That's why I'm opposed to soda bans and taxes, fat bans and taxes. What's next? Someone's going to decide that burgers are bad for you because of the charred meat, fat, and e coli scares, so they'll ban burgers to save on healthcare costs? Someone's going to decide dairy fats are bad for you, so it's only skim milk from now on, no full fat ice creams, and only skim milk cheese? (Ontario already forbids farmers from making raw milk cheeses, which people in next door Quebec seem to eat merrily with no problems.) Now, I know someone's going to respond and say "This is ridiculous. No one would ever go that far." Except they have in other areas, and are agitating in food. Toronto, one of the ten largest cities in North America, has the absolute WORST street food because our petty bureaucrats can't come to grips with the concept that safe and decent food can be served from a cart.

                            I think the old way is better - crime and punishment. You decide to eat until you're the size of whale - that's your crime, and your punishment is most likely an early death. Trying to save people from themselves by any method other than education just leads to oppression that inevitably gets more stringent as time goes by.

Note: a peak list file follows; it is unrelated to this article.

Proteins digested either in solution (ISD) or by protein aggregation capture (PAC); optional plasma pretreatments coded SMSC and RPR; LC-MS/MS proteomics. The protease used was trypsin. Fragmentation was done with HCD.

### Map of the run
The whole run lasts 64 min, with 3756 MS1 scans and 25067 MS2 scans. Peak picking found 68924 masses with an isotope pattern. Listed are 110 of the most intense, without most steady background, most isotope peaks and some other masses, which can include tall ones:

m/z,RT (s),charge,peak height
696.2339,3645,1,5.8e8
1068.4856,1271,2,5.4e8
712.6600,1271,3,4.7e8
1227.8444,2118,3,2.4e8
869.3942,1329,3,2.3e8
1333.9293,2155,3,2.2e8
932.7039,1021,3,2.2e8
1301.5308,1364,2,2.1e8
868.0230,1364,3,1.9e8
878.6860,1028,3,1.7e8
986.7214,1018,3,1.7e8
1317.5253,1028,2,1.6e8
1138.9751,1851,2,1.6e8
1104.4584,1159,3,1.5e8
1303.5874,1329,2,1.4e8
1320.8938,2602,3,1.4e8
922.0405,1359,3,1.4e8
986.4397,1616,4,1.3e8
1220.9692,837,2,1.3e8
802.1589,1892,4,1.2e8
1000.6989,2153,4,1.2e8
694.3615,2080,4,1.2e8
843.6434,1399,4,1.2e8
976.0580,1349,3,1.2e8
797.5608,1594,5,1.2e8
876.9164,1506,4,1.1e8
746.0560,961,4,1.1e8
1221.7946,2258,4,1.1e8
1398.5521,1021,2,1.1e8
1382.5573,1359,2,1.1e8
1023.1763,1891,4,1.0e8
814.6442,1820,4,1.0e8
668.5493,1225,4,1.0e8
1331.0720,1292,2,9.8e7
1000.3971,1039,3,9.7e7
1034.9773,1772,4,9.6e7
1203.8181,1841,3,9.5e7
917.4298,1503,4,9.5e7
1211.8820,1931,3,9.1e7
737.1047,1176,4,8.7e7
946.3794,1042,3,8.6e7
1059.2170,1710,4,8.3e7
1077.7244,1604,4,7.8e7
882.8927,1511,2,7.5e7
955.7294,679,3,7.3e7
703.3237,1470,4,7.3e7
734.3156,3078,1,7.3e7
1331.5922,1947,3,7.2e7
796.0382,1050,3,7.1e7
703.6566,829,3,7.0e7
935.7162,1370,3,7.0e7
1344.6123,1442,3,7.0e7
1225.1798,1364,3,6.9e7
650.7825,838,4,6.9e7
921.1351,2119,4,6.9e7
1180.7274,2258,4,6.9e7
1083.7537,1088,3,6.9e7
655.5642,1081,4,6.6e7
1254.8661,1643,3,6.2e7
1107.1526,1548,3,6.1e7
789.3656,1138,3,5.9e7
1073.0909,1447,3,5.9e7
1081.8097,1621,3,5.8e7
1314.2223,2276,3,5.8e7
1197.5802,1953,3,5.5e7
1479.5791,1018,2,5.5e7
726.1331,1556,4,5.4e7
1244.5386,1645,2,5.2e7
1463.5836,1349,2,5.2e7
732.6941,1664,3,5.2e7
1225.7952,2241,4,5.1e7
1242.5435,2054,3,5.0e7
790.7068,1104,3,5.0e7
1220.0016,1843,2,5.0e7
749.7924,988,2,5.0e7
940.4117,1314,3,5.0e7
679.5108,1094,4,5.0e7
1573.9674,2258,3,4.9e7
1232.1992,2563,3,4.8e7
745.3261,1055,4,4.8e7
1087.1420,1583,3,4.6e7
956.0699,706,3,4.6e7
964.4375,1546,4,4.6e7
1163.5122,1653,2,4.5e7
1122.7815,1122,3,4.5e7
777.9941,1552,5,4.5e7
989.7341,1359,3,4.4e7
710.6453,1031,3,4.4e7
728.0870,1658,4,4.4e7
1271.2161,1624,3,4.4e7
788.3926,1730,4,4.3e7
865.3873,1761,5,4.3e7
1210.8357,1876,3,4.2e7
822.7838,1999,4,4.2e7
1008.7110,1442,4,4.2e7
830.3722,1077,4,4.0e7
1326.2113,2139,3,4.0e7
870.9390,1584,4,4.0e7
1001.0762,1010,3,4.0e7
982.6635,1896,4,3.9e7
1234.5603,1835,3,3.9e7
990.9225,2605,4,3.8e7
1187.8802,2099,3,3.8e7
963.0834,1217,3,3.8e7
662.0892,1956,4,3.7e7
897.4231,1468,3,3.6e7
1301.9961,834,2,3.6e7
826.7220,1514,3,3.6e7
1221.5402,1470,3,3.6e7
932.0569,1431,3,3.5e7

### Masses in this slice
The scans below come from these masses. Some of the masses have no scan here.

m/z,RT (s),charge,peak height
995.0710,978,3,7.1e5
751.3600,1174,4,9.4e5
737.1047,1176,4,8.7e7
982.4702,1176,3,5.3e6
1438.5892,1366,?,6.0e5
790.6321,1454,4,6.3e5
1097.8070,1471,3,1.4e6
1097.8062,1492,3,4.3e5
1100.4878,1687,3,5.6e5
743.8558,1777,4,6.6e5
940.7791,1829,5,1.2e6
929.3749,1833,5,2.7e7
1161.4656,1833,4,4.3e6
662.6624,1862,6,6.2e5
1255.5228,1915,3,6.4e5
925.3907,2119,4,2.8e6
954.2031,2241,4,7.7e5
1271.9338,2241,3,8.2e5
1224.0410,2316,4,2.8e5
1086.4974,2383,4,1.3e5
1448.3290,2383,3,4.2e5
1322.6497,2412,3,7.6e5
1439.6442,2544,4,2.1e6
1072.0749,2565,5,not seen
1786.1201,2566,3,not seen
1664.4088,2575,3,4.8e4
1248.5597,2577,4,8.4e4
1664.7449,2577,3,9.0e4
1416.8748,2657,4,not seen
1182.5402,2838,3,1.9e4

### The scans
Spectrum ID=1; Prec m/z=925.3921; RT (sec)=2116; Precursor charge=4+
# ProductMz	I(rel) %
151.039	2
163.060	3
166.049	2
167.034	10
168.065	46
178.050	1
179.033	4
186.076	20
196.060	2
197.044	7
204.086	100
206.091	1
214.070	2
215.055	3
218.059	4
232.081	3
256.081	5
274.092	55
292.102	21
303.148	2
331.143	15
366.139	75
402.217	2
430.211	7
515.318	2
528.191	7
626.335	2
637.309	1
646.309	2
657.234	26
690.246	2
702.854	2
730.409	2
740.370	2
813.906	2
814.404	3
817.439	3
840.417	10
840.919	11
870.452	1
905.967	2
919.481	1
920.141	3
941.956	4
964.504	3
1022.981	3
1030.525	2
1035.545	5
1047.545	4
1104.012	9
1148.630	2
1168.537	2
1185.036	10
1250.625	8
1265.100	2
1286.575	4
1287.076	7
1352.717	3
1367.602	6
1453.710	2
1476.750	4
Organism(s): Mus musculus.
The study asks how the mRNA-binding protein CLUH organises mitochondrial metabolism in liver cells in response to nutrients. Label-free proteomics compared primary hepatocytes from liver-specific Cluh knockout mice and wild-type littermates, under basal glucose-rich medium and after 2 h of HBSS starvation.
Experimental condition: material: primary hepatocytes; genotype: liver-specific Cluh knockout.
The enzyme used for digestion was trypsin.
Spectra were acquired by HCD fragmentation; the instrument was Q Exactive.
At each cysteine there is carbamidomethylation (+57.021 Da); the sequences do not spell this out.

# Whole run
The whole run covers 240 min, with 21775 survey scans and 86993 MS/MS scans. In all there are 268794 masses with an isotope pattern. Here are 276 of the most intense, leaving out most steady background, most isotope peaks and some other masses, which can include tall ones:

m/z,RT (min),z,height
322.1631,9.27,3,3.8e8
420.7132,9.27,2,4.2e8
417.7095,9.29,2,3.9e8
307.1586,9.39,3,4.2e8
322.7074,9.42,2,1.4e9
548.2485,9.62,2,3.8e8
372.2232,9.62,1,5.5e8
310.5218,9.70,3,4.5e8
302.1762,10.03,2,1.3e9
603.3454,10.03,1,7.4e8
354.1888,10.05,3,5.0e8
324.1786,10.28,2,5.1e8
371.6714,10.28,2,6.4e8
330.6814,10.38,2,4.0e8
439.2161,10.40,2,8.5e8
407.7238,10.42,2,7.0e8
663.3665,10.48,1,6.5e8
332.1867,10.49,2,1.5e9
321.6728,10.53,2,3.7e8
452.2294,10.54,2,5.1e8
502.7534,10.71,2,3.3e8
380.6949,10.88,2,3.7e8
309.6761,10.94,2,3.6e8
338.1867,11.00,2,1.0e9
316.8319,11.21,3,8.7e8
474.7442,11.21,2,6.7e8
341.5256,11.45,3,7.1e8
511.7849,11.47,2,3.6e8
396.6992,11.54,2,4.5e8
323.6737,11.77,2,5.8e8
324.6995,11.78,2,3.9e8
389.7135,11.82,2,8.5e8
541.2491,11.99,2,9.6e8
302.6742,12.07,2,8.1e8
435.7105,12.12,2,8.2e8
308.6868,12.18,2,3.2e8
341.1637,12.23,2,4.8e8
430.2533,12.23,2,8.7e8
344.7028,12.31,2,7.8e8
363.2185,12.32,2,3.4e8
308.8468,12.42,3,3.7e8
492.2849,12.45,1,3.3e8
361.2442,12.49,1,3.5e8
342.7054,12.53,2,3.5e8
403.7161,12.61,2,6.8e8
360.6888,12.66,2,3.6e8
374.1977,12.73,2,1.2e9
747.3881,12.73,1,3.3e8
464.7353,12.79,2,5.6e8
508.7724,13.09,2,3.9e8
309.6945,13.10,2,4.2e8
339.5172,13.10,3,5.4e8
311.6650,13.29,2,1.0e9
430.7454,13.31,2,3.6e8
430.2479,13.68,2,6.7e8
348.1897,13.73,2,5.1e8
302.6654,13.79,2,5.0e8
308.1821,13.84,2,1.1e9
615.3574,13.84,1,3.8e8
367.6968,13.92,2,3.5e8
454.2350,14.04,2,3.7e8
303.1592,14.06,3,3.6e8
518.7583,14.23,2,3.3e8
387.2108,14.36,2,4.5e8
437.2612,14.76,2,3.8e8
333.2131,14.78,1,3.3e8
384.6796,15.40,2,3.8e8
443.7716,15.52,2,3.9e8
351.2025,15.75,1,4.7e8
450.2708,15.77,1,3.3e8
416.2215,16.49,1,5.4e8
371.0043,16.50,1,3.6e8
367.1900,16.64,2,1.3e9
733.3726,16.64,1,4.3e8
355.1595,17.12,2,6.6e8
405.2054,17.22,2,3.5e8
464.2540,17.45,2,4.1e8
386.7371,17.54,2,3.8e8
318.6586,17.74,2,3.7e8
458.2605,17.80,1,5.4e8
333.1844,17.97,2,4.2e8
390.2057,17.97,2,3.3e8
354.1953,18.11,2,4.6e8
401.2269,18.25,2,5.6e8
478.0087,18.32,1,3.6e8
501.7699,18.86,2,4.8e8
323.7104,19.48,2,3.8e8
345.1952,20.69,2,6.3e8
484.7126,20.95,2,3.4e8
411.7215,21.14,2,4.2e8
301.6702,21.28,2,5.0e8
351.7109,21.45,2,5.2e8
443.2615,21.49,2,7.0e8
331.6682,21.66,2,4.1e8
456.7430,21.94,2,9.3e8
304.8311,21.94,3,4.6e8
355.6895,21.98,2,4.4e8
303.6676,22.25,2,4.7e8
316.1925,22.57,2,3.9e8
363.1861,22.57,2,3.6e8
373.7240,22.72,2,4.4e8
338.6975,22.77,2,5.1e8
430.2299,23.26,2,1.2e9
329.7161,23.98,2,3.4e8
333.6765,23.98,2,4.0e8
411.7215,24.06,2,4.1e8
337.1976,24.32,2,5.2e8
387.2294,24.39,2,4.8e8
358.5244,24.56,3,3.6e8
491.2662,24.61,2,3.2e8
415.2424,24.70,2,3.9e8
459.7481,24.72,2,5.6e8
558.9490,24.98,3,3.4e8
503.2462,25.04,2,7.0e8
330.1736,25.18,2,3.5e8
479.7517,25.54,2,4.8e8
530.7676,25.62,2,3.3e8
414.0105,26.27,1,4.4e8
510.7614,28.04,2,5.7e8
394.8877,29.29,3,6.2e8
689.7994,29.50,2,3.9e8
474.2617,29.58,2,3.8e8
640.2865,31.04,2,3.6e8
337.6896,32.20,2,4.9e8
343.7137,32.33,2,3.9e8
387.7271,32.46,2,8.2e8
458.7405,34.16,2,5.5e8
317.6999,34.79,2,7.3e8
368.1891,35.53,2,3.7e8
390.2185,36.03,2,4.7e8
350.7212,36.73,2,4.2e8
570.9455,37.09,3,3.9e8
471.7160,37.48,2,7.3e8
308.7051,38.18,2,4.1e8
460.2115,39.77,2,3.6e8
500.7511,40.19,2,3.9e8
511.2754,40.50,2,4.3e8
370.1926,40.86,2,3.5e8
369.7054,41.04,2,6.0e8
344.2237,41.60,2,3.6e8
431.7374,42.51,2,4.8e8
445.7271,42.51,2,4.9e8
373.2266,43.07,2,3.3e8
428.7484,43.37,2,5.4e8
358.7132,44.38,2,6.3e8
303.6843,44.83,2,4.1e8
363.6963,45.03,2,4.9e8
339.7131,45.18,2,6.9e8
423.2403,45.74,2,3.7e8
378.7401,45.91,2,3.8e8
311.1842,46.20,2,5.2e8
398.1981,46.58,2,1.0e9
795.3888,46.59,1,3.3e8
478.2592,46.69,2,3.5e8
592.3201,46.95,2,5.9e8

1. re: FrankD

                              Here here. Every time I've railed against something as being a slippery slope, people have laughed at me. Every time I'll take some absurd "what will be next?" stance and people will say, "that'll NEVER happen!" and yet it does.

                              1. re: FrankD

                                Thank you Frank. Finally, a voice of reason.

                                1. re: FrankD

                                  But the way it is now, everybody is paying for the whale-sized people, not just them.

                                  1. re: linguafood

                                    And they're paying for people who drive, people who like to skydive, people who smoke, people who get hit by busses, people who have bad genetics, people who .....

                                    1. re: jgg13

                                      People who work at banks, people who work at auto companies. people who text or phone while they drive, people who don't get auto insurance....

                                      Ah, people. So much moral hazard. If you want to get rid of moral hazard, get rid of yourself first.